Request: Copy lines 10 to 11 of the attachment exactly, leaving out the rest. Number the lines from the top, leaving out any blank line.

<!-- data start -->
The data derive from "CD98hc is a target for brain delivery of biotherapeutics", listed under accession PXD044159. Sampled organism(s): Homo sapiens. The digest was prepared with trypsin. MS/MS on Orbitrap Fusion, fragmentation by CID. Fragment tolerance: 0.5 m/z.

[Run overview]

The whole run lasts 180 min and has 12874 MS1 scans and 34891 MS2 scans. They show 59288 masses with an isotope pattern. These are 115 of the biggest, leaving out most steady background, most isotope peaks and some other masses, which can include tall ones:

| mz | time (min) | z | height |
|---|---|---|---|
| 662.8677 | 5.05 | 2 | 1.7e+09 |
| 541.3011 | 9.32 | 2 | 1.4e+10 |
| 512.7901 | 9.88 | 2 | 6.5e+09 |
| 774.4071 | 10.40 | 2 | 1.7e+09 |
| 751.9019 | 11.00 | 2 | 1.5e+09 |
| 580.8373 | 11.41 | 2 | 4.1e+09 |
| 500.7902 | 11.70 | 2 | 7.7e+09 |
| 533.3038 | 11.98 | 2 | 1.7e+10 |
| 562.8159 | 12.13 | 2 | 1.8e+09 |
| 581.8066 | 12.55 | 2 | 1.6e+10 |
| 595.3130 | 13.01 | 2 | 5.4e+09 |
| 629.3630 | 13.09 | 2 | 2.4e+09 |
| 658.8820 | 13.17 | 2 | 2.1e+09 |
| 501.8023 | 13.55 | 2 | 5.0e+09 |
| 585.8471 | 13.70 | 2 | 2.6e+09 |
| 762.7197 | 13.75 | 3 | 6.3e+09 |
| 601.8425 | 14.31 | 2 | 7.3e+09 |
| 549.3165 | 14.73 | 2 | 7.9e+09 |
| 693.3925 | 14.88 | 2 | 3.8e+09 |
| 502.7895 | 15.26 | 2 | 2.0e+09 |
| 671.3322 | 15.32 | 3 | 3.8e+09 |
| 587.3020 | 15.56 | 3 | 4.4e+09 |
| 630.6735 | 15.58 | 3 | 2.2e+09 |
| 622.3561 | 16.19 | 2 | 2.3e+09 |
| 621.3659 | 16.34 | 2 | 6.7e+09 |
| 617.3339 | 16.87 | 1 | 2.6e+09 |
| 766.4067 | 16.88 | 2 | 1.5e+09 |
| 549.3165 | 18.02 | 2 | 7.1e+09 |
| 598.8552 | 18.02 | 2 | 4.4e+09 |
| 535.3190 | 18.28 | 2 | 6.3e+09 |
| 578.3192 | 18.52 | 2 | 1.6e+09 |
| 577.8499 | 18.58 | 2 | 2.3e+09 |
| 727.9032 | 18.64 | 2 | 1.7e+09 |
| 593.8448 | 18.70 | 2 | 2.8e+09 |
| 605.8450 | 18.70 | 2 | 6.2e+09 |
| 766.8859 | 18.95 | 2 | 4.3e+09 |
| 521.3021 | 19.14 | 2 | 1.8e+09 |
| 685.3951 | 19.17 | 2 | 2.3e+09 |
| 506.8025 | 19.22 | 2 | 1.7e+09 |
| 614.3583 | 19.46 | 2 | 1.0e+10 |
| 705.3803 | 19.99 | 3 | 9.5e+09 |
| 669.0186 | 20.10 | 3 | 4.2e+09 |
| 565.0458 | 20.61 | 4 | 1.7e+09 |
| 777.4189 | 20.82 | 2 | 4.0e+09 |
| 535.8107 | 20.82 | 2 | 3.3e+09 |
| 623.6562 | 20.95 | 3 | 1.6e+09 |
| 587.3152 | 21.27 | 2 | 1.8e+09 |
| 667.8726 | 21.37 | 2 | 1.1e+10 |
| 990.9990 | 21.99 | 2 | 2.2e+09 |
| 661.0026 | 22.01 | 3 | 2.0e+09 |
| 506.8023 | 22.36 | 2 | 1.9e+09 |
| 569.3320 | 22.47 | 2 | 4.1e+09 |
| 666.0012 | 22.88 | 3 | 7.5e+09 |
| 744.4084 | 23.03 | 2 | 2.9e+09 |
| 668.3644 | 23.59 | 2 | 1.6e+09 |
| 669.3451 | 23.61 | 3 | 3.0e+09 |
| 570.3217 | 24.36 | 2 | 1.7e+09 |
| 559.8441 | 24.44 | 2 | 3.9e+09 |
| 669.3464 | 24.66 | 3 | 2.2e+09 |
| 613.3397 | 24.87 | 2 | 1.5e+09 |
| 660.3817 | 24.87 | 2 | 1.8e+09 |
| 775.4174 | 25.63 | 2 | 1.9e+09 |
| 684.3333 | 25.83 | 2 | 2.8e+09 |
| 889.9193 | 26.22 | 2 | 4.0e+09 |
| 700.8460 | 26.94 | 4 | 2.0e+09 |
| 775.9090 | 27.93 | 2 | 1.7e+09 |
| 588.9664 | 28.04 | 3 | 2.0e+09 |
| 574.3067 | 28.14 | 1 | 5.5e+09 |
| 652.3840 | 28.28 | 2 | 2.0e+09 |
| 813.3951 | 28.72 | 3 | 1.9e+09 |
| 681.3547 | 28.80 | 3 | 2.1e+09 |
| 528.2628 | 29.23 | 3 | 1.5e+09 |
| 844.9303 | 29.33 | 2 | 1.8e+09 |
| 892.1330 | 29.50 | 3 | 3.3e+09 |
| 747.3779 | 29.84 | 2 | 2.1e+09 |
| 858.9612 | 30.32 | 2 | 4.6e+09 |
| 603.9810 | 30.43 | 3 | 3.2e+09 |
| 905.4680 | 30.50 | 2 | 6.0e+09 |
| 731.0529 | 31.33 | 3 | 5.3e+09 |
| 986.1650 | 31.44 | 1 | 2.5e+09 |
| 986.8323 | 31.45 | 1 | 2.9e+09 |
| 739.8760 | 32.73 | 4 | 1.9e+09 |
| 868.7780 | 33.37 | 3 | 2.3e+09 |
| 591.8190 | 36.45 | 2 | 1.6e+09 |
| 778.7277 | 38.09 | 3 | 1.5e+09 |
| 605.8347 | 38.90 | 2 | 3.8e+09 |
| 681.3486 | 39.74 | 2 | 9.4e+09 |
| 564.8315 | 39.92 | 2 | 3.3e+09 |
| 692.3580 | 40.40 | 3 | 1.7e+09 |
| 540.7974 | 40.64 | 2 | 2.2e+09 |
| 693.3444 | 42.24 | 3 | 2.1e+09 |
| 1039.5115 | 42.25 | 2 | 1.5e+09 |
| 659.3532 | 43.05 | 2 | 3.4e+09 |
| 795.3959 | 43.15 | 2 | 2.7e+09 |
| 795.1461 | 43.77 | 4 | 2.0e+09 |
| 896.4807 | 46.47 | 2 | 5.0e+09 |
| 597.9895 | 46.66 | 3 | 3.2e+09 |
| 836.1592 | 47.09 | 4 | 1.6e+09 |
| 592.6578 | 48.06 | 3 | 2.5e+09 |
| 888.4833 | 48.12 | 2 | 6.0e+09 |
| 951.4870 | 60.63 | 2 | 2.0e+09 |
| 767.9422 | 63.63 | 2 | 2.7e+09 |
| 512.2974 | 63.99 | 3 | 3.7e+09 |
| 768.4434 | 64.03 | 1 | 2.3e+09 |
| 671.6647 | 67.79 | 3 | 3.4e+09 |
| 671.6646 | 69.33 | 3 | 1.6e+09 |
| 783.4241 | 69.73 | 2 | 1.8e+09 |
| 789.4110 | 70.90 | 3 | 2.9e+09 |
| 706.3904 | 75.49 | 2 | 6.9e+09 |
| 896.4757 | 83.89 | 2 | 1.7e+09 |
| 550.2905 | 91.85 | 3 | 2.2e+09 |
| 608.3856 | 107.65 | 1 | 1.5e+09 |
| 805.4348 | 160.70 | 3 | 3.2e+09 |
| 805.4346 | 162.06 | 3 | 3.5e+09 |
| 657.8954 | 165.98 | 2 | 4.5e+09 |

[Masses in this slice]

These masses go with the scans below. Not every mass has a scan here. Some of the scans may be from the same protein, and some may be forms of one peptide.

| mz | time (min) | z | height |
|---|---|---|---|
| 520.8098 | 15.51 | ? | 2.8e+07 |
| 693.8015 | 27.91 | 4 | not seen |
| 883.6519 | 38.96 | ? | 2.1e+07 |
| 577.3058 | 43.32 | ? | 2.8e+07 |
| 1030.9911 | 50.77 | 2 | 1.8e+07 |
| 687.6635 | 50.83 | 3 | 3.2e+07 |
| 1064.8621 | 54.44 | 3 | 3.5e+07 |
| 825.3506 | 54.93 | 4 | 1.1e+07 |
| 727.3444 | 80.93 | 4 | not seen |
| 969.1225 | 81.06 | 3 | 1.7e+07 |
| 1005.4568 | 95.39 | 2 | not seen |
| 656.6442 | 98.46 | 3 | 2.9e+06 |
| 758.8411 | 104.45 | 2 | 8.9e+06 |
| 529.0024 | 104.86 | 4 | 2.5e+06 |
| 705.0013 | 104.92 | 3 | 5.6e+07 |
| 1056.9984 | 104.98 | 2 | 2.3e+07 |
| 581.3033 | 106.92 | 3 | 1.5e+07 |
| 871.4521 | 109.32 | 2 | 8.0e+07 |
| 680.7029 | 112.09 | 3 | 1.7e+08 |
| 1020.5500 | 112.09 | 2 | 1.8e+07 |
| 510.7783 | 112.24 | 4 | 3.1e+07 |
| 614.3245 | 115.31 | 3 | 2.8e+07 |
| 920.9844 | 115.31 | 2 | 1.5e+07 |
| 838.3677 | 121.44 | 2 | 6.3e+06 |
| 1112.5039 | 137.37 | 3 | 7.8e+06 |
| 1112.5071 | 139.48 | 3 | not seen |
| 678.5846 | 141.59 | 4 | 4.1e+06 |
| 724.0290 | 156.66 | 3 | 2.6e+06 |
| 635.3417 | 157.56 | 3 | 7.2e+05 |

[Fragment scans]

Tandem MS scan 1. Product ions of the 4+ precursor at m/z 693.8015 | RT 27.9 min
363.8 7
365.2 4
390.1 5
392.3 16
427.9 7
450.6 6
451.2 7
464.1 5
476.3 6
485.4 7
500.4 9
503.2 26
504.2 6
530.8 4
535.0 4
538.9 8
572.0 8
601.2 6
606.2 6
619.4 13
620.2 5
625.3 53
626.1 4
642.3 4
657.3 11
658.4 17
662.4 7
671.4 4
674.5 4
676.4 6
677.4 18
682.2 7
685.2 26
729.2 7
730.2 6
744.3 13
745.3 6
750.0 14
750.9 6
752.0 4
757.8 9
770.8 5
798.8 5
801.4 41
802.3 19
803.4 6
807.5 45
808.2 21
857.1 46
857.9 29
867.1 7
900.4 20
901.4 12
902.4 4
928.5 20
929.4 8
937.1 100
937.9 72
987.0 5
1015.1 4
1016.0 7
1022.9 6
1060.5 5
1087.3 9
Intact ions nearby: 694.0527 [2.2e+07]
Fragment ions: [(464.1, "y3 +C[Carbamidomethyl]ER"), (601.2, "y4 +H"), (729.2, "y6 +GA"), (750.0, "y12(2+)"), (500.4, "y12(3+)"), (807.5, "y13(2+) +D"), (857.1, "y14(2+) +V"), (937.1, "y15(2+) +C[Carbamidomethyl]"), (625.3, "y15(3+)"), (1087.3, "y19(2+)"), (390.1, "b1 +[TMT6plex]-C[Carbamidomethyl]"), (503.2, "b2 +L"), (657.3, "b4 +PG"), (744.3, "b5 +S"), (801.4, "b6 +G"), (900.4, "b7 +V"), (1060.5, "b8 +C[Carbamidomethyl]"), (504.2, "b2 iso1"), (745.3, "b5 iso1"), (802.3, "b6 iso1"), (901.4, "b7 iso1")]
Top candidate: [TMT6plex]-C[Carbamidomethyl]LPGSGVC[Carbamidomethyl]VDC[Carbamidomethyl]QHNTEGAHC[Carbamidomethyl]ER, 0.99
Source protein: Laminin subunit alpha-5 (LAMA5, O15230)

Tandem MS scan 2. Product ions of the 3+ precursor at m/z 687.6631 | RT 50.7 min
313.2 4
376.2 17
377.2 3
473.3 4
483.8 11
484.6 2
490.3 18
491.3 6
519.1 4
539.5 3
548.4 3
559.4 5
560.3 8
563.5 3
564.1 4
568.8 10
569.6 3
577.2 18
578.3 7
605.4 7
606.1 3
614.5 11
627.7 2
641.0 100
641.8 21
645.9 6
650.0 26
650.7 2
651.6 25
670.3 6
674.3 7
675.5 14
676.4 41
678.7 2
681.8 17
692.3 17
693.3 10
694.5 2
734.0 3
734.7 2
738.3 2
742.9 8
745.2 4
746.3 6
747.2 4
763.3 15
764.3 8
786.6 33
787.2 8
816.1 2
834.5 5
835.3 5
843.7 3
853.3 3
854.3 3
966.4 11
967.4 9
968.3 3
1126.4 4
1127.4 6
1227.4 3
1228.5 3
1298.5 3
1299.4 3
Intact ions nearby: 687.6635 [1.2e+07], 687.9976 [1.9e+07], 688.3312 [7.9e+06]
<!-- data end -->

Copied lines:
| 751.9019 | 11.00 | 2 | 1.5e+09 |
| 580.8373 | 11.41 | 2 | 4.1e+09 |